The Antitrust Week In Review
Here are some of the developments in antitrust news this past week that we found interesting and are following.
Visa, Mastercard reach $6.2 billion settlement over card-swipe fees. Visa Inc., Mastercard Inc., and a number of U.S. banks on Tuesday agreed to pay $6.2 billion to settle a long-running lawsuit brought by merchants over the fees they pay when they accept card payments. Visa and Mastercard previously reached a $7.25 billion settlement with the merchants in the case, but that deal was thrown out by a federal appeals court in 2016 and the U.S. Supreme Court last year refused to revive it. The deal had been the largest all-cash U.S. antitrust settlement, although its value shrank to $5.7 billion after roughly 8,000 retailers opted out.
AT&T Fires Back in Bid to Preserve Its Deal With Time Warner. Fighting to defend its $81 billion takeover of Time Warner from a government challenge, AT&T is arguing the Trump Justice Department has failed to show that the merger will raise prices for pay-TV programming and for the consumers who watch it. The AT&T-Time Warner marriage was completed this spring soon after a federal judge approved it. But government antitrust regulators filed to have the judge’s ruling overturned, setting the stage for a landmark competition case in the U.S. Court of Appeals in Washington. In a filing Thursday, the phone and pay-TV giant asserted the merger will save it money on content from Time Warner’s Turner Broadcasting, enabling it to cut charges to its DirecTV customers by at least $78 million a year.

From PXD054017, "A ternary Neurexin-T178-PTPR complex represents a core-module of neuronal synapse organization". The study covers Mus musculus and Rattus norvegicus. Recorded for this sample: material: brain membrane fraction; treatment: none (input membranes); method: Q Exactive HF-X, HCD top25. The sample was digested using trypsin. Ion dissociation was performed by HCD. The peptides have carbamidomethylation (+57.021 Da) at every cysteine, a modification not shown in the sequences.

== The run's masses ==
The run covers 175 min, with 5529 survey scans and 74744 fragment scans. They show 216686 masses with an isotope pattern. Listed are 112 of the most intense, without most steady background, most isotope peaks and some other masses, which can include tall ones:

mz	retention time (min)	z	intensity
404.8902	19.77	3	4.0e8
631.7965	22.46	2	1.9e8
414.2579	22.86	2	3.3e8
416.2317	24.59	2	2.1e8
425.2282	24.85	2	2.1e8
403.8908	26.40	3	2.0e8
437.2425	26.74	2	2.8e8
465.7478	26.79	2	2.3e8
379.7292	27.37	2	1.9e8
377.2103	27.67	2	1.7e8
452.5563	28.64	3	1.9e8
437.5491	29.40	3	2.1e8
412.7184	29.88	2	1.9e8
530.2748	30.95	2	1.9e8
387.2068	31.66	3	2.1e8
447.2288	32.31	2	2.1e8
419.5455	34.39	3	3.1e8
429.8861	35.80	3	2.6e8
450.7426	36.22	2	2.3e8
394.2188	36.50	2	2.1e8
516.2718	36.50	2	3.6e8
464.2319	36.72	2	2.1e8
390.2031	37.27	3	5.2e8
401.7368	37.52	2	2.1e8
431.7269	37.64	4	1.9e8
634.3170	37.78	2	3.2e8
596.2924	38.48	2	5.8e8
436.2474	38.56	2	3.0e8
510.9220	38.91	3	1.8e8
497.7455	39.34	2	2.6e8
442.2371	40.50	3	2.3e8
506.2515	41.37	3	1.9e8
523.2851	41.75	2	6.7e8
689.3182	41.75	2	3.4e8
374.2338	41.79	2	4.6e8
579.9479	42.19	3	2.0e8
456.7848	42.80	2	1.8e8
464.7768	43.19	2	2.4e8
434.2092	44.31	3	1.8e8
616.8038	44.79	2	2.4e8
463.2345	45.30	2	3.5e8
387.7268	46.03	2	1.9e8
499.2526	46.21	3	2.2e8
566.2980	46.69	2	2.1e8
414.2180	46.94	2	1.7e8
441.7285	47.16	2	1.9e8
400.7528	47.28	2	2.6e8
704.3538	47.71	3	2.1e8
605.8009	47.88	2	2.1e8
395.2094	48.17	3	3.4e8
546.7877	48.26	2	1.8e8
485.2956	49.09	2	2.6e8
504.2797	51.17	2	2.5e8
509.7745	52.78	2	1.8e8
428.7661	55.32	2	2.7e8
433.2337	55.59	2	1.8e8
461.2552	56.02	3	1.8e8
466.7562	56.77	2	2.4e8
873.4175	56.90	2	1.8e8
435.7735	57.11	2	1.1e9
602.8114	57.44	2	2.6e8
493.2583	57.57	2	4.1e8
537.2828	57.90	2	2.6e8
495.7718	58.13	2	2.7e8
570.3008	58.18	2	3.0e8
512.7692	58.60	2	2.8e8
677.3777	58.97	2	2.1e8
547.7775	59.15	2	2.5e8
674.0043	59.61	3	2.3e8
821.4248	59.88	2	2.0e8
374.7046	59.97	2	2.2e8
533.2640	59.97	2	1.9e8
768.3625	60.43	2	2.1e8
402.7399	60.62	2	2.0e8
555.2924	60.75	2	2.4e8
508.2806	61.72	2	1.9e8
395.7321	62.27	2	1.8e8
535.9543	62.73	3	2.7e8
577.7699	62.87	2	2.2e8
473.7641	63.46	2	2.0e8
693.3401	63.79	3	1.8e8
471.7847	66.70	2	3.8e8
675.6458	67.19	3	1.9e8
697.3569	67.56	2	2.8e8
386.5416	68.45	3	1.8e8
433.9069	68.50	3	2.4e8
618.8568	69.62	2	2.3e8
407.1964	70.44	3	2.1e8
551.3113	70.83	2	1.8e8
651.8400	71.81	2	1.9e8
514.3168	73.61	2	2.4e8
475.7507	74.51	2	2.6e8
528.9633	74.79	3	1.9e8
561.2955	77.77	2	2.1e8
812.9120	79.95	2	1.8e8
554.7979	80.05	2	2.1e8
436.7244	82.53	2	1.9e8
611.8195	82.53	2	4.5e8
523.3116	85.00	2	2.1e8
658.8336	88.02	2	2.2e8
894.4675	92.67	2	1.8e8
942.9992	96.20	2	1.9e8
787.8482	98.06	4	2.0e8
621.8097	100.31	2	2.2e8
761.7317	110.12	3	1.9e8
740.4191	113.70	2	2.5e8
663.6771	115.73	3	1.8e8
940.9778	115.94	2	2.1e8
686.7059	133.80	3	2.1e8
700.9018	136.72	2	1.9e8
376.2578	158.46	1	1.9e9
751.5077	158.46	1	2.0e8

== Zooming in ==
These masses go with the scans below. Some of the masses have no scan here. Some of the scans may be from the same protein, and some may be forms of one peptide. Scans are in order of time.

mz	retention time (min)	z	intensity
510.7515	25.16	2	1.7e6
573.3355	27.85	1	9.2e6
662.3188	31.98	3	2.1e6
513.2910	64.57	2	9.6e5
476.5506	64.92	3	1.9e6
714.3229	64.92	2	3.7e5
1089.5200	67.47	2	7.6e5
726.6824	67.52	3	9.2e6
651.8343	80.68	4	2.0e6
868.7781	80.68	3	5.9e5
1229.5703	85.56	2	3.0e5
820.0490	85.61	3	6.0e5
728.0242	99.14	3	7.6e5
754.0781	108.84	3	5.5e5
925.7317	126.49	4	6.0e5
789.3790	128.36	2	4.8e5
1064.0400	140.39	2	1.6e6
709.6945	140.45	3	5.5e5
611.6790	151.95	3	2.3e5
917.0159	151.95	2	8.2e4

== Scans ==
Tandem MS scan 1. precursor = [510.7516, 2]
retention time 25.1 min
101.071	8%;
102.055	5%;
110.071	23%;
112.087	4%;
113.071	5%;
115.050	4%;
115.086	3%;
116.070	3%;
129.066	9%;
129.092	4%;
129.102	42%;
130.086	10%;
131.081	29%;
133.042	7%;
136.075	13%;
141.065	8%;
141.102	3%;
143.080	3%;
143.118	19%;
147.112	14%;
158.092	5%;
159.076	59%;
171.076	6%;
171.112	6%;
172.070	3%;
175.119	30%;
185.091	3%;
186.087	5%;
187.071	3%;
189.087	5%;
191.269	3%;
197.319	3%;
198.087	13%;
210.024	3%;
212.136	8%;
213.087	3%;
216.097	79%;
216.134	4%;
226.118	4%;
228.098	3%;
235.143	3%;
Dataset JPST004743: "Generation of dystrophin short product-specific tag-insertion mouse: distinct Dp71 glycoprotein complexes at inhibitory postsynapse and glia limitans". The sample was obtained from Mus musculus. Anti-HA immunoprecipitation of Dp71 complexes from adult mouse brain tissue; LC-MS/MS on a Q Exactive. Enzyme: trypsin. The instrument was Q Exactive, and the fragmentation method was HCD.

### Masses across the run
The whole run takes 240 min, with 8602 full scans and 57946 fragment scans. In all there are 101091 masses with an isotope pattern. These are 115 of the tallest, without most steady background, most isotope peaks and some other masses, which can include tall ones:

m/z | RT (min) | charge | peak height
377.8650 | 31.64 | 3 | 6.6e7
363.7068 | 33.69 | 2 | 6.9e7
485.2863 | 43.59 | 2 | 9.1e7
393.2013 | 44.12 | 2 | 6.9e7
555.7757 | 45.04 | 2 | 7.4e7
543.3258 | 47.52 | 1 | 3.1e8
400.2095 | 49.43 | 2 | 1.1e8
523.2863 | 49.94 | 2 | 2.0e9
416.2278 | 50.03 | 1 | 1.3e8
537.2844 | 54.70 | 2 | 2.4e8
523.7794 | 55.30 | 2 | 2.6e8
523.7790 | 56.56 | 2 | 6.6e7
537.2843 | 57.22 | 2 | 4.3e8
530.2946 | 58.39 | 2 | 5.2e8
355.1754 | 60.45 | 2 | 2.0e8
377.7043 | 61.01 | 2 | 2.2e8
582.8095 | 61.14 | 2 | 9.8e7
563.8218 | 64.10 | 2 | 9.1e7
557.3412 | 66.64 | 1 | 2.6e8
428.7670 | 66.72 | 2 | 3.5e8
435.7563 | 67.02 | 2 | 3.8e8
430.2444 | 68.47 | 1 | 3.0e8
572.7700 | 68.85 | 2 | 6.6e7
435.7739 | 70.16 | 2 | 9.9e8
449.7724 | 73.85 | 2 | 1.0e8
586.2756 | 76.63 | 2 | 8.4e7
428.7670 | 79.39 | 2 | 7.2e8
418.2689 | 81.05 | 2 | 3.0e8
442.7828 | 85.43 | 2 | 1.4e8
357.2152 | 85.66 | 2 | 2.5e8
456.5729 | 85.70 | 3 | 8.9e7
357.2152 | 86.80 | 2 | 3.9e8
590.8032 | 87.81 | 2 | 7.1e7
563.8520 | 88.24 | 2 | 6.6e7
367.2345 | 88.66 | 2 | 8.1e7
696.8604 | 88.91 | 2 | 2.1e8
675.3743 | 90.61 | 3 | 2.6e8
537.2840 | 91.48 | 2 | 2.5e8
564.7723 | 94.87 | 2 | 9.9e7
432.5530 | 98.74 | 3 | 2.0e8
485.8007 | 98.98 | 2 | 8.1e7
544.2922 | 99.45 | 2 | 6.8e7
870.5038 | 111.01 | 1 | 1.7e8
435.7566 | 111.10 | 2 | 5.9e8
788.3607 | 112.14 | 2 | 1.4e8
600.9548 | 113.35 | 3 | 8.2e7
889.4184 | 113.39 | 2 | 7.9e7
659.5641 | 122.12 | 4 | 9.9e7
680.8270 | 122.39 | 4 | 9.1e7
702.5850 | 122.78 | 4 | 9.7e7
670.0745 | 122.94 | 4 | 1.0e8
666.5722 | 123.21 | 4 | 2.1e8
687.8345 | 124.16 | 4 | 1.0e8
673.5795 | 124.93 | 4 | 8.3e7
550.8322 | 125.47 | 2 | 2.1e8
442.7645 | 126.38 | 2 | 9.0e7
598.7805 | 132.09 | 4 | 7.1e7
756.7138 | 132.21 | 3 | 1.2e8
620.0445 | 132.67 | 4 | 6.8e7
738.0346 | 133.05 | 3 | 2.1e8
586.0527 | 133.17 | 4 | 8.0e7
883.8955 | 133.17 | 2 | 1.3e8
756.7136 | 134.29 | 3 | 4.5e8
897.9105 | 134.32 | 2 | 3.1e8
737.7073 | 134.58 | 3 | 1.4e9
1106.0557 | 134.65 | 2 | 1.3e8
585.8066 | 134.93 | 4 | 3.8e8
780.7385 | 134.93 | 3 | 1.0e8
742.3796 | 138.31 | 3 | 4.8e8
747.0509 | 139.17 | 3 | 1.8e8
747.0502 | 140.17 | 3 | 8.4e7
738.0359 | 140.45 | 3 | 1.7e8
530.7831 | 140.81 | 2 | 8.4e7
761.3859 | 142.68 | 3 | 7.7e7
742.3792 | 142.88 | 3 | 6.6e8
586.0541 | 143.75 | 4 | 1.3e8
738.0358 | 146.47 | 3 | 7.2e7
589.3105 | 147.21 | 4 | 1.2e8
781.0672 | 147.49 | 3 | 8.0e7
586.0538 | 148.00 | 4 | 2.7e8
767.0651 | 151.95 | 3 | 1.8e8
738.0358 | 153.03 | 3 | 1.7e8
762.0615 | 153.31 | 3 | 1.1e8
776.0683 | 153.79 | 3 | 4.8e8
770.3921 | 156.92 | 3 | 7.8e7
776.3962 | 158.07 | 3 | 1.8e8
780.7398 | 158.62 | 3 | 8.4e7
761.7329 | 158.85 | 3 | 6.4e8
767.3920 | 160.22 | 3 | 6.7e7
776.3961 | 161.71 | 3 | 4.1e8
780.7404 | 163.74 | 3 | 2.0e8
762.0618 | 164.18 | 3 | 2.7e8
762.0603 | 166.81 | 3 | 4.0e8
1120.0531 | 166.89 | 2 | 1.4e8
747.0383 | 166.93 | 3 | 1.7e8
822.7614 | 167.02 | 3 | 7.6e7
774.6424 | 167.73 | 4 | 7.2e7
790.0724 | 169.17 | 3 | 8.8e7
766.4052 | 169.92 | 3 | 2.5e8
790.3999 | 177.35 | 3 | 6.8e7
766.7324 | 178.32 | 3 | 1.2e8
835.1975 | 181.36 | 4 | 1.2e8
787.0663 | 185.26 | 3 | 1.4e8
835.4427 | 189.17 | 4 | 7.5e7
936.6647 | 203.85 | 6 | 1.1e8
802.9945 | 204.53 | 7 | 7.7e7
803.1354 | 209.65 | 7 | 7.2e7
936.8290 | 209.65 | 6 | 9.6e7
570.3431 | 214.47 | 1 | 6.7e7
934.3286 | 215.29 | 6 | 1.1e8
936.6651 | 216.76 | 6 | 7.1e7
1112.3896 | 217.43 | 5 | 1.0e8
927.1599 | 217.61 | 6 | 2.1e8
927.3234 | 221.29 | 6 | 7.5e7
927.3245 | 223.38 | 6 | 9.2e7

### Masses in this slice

Cigna deal gets antitrust nod, positive sign for CVS/Aetna. Health insurer Cigna Corp.’s $52 billion acquisition of pharmacy benefits manager Express Scripts Holding Co. has passed U.S. antitrust scrutiny, the companies said last week, allowing them to proceed with a combination they say will lead to lower costs by better coordinating pharmacy and medical benefits. Wall Street analysts had expected antitrust approval as the companies have little overlap in their businesses. The decision bodes well for the pending U.S. antitrust review of CVS Health Corp.’s (CVS.N) proposed $69 billion acquisition of health insurer Aetna Inc.
EU antitrust ruling on Microsoft buy of GitHub due by October 19. EU antitrust regulators will decide by Oct. 19 whether to clear U.S. software giant Microsoft’s $7.5 billion acquisition of privately held coding website GitHub. Microsoft, which wants to acquire the firm to reinforce its cloud computing business against rival Amazon, requested European Union approval for the deal last Friday, a filing on the European Commission website showed on Monday. The EU competition enforcer can either give the green light with or without demanding concessions, or it can open a full-scale investigation if it has serious concerns.